Mange tror, at Kina er på vej til at blive verdens nye supermagt. At den voksende økonomiske indflydelse også automatisk vil blive til politisk magt. Ikke nødvendigvis, skriver Ian Bremmer fra Eurasia Group i en fin kronik i New York Times:
It has achieved little of what policymakers call “capture,” a condition in which economic or security dependence of one country on another allows the more powerful to drive the other’s policy making.
Only in countries like North Korea, Cambodia and Laos does China have that kind of heft; in North Korea, for example, China provides 90 percent of the country’s energy and 80 percent of its consumer goods. But these are not the sorts of allies that help an emerging power extend its influence.
Based on the size of their commercial relationships with China as a share of their overall economies, the governments next closest to “China capture” are Pakistan and Myanmar. But Beijing’s reluctance to undermine improving relations with India or to become more deeply implicated in Pakistan’s chaotic domestic politics will prevent a closer embrace. Myanmar is moving away from China on its own. Its recent political and economic opening signals an effort to better diversify its international partners to avoid too deep a dependence on Beijing.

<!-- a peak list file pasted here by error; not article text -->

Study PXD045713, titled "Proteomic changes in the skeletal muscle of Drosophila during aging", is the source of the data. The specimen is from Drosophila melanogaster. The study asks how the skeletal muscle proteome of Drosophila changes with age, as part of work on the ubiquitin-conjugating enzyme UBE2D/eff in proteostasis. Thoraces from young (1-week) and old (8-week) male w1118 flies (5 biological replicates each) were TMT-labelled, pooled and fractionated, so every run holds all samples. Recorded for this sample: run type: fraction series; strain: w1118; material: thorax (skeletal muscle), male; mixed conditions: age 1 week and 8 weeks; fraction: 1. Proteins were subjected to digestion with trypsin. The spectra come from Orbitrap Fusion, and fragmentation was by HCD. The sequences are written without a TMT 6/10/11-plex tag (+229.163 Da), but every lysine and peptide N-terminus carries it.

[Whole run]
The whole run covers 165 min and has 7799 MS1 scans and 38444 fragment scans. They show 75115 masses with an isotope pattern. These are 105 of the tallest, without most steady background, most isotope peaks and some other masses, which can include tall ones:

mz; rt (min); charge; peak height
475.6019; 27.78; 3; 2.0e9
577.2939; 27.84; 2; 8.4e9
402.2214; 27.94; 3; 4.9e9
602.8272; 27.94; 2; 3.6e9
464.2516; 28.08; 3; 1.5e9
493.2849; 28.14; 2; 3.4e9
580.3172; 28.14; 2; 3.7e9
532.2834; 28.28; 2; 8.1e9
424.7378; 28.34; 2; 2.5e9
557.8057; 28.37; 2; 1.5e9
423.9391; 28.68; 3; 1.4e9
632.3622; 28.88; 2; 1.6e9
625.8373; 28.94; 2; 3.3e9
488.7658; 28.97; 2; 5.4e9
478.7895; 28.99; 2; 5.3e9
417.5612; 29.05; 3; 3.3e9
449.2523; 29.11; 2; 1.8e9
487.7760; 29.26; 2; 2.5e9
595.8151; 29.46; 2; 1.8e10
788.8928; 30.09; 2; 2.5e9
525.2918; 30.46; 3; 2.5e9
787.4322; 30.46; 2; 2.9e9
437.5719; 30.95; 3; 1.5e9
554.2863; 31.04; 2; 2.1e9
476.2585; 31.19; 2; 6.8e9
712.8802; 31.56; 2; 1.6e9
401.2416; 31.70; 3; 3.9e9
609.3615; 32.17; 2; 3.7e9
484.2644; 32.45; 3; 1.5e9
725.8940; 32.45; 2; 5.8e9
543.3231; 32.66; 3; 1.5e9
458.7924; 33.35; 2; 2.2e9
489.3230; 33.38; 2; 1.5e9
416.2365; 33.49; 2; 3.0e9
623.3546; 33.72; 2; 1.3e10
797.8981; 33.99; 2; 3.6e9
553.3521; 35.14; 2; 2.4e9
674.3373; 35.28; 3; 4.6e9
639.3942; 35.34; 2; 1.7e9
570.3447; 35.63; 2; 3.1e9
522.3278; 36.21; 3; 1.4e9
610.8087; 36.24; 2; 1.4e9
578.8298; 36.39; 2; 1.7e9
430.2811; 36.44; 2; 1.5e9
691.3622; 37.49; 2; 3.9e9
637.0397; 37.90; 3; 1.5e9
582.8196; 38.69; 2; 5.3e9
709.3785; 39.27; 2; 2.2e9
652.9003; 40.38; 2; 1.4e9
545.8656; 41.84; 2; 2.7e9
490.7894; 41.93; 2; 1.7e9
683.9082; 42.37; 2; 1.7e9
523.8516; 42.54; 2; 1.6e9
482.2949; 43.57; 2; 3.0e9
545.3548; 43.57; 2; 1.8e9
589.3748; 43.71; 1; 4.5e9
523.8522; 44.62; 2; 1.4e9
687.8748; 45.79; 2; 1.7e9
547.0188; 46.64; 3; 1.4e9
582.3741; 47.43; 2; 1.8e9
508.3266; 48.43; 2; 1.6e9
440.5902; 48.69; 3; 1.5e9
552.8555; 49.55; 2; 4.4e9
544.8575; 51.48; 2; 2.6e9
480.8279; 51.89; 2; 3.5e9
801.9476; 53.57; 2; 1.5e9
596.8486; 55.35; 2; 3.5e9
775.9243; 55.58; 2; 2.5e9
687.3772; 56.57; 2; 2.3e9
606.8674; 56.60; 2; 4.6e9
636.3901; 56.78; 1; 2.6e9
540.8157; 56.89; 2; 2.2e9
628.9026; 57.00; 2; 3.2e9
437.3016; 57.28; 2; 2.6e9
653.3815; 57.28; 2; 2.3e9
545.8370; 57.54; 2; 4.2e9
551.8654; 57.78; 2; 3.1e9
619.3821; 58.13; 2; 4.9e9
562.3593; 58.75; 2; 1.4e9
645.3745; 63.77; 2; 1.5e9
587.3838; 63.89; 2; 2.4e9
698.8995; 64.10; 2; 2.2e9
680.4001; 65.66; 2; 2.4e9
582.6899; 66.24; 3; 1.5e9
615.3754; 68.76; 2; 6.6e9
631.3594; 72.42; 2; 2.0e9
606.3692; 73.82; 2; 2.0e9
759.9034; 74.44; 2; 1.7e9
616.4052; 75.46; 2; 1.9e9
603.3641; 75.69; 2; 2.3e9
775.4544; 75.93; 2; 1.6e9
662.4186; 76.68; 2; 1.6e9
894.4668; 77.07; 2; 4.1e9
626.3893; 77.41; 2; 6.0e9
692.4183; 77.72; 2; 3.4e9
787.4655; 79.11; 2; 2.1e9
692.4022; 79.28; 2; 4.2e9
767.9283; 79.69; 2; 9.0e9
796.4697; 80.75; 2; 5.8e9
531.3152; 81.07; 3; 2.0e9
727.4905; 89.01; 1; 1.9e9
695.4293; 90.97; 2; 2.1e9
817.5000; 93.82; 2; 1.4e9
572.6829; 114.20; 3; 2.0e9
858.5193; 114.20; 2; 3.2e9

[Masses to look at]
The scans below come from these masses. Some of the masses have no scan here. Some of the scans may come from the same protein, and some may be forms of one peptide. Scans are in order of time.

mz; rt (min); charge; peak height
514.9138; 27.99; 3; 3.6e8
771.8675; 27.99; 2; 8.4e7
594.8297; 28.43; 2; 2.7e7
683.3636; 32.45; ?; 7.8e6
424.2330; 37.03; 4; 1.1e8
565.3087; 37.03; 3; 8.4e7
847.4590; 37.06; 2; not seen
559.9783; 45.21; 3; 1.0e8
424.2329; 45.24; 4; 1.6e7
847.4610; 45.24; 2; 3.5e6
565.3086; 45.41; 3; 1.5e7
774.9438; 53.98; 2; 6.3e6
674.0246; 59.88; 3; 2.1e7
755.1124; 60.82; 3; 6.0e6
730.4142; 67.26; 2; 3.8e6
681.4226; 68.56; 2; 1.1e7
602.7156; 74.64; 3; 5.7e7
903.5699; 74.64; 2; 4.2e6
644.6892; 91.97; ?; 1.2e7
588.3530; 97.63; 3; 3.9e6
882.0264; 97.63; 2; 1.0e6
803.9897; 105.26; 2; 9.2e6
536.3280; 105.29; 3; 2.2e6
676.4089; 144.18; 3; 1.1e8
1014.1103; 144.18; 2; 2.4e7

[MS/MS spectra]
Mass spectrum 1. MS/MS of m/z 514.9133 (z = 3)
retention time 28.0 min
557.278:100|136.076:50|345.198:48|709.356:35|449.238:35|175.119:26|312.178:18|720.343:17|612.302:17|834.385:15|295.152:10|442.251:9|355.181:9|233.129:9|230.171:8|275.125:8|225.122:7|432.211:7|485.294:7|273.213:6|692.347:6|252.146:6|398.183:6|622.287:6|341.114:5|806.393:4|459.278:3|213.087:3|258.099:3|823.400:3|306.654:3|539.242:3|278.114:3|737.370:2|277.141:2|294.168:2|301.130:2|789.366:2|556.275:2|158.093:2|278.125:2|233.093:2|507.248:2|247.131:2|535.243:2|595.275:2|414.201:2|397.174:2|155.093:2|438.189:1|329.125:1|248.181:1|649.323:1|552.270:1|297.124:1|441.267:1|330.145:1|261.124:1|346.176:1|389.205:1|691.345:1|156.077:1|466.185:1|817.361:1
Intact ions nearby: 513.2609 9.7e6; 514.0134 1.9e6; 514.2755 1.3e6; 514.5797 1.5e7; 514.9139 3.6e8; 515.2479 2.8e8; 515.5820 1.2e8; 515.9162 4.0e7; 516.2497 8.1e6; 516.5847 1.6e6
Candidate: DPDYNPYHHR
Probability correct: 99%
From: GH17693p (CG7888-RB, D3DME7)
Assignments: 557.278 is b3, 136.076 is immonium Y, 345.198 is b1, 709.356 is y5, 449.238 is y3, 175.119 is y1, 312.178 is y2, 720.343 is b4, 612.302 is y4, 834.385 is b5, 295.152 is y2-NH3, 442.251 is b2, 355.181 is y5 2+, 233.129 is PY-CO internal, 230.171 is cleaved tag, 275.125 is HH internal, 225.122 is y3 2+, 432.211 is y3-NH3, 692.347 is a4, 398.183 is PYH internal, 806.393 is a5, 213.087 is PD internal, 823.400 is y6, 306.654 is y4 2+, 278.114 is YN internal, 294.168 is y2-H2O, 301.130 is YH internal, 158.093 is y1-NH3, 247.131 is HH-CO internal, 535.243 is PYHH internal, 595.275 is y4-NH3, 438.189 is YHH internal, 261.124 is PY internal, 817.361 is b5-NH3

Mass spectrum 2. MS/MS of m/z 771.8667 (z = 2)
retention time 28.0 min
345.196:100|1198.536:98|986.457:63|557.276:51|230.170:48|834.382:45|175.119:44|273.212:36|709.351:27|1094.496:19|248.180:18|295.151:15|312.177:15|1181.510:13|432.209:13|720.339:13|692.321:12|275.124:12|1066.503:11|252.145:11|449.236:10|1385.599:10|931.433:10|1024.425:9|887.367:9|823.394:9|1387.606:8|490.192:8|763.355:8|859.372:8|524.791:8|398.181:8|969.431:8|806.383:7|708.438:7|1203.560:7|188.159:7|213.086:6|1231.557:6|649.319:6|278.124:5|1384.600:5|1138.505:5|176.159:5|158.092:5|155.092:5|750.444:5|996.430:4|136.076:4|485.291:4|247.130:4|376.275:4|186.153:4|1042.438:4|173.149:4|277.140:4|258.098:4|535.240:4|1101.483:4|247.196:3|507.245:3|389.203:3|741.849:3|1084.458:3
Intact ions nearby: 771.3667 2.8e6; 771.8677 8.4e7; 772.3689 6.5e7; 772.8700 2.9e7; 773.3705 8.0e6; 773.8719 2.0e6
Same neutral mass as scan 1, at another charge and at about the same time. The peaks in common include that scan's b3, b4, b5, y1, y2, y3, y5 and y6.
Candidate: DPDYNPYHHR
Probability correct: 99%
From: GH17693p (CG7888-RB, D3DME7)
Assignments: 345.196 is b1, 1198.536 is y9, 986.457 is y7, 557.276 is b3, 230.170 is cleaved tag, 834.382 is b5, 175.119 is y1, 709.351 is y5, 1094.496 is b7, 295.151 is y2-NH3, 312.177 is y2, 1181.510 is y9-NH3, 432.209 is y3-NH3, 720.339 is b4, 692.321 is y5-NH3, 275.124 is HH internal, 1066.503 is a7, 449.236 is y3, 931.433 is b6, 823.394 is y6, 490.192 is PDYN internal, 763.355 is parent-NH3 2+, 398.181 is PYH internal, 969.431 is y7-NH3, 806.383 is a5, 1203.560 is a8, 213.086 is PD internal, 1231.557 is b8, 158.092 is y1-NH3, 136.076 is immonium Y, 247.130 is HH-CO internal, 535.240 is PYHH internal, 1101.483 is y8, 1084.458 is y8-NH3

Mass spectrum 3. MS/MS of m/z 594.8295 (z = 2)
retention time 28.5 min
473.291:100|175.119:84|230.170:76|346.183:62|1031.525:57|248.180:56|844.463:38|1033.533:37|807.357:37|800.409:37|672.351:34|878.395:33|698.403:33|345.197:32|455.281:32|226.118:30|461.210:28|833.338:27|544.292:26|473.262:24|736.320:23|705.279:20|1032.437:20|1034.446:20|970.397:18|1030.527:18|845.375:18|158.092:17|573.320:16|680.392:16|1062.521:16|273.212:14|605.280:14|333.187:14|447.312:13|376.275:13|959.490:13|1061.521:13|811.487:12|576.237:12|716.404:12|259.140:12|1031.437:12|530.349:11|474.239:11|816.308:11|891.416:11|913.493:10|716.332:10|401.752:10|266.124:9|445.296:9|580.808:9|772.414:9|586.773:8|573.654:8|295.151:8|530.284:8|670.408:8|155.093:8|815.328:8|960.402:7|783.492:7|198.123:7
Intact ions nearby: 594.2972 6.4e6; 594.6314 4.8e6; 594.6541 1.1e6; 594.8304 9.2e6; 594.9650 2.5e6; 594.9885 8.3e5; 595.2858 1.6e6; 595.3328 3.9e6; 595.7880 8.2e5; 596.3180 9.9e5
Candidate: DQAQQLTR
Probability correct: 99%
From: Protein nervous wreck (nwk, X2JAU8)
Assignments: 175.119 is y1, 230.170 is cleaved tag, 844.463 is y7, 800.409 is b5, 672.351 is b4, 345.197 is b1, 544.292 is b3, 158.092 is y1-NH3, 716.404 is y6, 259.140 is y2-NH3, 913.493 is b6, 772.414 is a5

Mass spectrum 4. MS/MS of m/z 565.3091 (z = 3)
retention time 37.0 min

There are other countries where China wields extraordinary economic influence (Sudan, Angola and the Democratic Republic of Congo) or political clout (Iran, Syria and Venezuela). The former are too corrupt for many Western governments to do business with, and lousy relations with the United States force the latter to look for powerful friends.